The basis for the guidelines was informed by the results of a psychosocial study conducted by REPSSI in August 2007. The study took place among learners, educators and community members in four countries - Mozambique, Swaziland, Tanzania and Zambia. The study revealed that learners face a wide range of psychosocial problems in schools. These directly impact on their academic performance. Moreover, the region is affected by the burden of HIV and AIDS, tuberculosis and malaria), as well as poverty and food insecurity. REPSSI partners felt that it was of immediate importance to develop guidelines for mainstreaming psychosocial support (PSS) in schools in order to help schools respond effectively to the psychosocial needs of learners. Various school community leaders were consulted to learn from what schools are already doing to support learners’ psychosocial wellbeing and to come up with practical suggestions on how to mainstream PSS in school communities.

  Safe Spaces
Save the Children - 2003
This brief provides a definition of safe spaces and strategies for ensuring a safe school building (community responsibility, classrooms, furniture, drinking water, latrines), safety around the school (routes to and from school, UXOs, sanitation, recreation space) and in the school (food for education, health promotion and care, walls and décor) and in the classroom, in terms of avoiding politicisation of what is taught and in the way a teacher disciplines the students. Extracted from Save the Children's Education in Emergencies toolkit.

  Learning Spaces and School Facilities
UNESCO IIEP - 2010
This chapter contains a series of strategies to ensure access to safe learning spaces and provide for children's daily basic needs during school hours as well as an excerpt of the Immediately, Sooner, Later Matrix of Response focused on site selection, shelter and furniture (p. 156). Extracted from UNESCO IIEP's Guidebook for Planning Education in Emergencies and Reconstruction.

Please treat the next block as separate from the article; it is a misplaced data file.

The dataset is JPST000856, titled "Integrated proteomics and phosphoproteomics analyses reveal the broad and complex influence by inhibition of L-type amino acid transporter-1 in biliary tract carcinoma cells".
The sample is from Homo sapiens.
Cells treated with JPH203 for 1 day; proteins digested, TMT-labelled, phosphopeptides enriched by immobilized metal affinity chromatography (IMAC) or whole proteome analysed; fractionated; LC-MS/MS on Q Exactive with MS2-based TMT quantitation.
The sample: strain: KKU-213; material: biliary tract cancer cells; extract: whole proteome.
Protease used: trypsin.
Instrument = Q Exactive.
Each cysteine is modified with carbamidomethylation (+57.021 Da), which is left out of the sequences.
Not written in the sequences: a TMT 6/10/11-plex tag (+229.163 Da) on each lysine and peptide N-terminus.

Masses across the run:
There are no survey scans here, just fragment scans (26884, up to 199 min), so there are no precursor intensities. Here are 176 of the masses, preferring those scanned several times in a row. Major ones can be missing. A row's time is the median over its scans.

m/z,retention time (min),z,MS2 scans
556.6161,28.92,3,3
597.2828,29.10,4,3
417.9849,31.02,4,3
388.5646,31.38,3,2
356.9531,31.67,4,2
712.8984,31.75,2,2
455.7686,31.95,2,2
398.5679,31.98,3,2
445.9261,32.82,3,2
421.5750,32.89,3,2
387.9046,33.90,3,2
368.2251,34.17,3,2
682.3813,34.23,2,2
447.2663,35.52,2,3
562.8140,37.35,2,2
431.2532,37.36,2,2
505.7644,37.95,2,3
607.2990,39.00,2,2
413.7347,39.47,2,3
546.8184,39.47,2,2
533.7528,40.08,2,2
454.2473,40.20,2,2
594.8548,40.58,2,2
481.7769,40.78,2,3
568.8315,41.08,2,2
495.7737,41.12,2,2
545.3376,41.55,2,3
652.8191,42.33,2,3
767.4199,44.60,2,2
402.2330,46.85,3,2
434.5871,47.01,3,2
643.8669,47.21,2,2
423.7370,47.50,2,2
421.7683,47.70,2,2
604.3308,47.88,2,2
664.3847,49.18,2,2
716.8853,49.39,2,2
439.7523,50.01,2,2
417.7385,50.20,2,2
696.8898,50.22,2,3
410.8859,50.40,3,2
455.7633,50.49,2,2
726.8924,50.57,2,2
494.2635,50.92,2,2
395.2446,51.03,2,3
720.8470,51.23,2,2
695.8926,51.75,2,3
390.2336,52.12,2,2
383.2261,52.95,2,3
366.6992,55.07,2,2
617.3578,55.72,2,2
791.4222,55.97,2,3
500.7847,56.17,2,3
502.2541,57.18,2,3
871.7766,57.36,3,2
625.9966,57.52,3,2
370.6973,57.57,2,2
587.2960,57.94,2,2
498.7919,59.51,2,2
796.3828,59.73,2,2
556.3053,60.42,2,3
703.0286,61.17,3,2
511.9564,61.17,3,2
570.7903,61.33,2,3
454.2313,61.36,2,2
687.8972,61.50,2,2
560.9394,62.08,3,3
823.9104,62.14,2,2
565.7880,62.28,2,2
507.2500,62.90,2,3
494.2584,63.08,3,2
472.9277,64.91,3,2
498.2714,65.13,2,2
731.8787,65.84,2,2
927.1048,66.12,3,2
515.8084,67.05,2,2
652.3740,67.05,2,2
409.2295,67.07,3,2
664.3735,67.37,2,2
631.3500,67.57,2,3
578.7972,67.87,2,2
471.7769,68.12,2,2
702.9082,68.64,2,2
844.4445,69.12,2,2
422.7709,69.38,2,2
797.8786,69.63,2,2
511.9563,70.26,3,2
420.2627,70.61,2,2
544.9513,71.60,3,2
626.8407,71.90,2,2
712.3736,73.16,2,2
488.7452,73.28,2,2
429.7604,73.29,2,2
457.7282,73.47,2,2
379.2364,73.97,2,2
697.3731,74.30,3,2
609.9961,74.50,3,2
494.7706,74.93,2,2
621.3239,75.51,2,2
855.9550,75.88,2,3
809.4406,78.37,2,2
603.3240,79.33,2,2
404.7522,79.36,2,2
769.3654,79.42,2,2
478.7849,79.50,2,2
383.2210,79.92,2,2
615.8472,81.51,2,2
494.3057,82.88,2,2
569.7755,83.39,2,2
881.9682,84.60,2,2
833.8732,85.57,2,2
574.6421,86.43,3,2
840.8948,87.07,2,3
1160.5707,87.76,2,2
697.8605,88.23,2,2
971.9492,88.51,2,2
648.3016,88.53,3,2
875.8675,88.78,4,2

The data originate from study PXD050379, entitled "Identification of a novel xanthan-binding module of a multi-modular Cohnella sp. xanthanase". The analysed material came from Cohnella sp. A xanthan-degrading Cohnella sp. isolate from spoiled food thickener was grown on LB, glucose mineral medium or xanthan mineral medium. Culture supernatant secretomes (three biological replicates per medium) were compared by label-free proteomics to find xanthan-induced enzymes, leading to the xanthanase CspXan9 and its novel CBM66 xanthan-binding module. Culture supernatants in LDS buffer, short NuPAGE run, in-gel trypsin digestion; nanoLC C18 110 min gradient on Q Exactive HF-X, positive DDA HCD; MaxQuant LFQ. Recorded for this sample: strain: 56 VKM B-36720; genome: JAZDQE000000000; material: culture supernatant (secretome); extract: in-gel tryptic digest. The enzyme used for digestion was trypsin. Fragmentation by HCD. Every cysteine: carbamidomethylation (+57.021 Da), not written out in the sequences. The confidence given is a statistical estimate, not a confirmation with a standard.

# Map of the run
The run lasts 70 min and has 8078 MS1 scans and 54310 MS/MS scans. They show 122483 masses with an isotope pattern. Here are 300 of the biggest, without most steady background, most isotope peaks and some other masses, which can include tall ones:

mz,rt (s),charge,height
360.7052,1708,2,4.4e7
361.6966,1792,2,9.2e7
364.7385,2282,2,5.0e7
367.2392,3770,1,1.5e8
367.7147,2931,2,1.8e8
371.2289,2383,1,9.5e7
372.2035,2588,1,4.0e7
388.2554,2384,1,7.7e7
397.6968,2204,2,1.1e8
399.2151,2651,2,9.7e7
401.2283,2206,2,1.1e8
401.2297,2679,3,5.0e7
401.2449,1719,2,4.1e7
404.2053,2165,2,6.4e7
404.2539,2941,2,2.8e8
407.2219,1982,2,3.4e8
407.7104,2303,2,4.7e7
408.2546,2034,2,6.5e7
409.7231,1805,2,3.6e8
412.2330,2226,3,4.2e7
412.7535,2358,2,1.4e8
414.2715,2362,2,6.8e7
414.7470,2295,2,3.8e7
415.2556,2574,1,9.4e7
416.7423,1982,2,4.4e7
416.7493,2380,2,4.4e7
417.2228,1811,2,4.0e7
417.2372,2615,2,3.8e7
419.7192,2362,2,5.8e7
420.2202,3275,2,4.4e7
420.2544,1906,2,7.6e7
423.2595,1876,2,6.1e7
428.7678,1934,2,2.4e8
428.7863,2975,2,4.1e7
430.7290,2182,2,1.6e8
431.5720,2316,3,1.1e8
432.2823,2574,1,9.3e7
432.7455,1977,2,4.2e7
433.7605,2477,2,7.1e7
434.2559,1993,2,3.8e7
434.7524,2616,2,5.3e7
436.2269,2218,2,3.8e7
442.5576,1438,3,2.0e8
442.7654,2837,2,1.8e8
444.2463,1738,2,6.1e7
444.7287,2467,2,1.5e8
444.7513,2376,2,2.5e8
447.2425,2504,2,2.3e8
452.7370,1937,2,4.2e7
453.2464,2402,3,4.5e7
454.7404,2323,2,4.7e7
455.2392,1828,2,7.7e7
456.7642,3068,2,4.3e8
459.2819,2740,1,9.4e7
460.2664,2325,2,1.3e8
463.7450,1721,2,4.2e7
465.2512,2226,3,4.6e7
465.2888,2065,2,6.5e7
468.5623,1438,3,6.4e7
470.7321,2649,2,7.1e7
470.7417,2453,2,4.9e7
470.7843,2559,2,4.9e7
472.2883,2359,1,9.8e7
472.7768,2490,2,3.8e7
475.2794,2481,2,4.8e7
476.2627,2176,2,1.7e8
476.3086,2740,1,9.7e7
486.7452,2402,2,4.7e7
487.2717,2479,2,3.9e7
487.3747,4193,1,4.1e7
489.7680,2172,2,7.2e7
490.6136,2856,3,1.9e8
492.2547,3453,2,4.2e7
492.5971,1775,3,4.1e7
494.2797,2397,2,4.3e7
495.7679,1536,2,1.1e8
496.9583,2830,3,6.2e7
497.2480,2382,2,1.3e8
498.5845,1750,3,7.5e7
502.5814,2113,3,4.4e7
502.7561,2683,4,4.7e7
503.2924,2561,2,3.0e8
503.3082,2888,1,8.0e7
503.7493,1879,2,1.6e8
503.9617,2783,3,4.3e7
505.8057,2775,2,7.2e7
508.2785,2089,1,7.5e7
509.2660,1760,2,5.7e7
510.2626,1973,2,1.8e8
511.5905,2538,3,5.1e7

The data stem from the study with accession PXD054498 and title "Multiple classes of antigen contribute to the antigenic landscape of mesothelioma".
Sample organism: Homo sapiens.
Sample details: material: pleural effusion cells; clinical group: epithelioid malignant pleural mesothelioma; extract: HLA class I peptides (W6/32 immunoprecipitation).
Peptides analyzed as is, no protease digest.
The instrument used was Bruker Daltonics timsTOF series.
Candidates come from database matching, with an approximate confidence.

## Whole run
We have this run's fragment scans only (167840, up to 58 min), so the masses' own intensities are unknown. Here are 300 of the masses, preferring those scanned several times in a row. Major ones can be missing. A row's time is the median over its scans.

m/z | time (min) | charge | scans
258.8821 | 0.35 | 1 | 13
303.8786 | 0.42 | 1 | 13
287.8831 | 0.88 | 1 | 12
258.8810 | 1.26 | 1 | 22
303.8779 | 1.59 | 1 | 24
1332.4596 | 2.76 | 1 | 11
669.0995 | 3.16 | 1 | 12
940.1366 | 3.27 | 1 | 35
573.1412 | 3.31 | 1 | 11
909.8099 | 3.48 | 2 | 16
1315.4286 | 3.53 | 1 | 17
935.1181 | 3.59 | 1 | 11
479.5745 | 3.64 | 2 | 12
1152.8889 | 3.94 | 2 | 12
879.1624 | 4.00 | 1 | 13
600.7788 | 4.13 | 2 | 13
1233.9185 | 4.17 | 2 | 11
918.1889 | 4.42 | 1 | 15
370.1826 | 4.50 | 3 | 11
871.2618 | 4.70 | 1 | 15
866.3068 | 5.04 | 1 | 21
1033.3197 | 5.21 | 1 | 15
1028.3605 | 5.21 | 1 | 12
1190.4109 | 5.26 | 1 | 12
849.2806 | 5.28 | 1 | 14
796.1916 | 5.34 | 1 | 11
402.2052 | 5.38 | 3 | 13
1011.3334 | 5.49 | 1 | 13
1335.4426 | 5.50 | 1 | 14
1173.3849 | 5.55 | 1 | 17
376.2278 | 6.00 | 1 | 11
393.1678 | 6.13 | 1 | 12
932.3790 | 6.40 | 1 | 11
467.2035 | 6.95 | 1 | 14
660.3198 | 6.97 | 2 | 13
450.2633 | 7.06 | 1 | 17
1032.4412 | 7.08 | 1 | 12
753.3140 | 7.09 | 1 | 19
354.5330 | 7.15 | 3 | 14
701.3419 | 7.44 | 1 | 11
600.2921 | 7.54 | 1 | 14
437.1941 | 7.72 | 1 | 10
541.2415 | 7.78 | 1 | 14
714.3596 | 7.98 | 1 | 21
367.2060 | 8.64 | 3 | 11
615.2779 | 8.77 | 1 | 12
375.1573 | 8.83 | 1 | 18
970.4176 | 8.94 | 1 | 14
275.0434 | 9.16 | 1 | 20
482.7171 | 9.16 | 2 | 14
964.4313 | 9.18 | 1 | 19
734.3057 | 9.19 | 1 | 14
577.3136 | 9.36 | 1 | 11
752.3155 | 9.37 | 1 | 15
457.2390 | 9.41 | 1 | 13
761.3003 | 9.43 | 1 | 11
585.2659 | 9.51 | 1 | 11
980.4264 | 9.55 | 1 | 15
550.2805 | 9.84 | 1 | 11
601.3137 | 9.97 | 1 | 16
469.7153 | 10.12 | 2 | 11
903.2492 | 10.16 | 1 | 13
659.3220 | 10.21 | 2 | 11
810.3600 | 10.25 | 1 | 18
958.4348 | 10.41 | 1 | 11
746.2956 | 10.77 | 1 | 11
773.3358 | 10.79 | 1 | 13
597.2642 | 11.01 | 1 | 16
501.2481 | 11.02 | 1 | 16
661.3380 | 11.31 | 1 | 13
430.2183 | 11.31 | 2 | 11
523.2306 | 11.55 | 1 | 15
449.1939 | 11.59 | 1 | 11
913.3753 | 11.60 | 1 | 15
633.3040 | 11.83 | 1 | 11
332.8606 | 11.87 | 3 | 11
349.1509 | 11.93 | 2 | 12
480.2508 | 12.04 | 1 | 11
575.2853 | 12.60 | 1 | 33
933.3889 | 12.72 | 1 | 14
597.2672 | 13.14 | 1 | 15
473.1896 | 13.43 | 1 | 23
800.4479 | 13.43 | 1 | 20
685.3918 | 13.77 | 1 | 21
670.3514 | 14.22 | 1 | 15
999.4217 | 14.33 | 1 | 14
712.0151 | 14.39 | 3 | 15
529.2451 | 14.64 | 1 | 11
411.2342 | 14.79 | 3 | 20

Psychosocial Support to Learners
UNESCO IIEP - 2010
This chapter contains a summary of suggested strategies and guidance for implementing those strategies, to provide psychosocial support to learners (p. 113-19), a matrix of symptoms of distress (p. 120), and a series of best practices in providing psychosocial support (p. 121). Extracted from UNESCO IIEP's Guidebook for Planning Education in Emergencies and Reconstruction.

  Psychological First Aid: Guide for Field Workers
WHO, War Trauma Foundation, World Vision International - 2011
This guide was developed in order to have widely agreed upon psychological first aid materials for use in low and middle income countries. The information we have given here is a model only. You will need to adapt it appropriately to the local context and the
culture of the people you will help.
This guide – endorsed by many international agencies – reflects the emerging science and international consensus on how to support people in the immediate aftermath of extremely stressful events.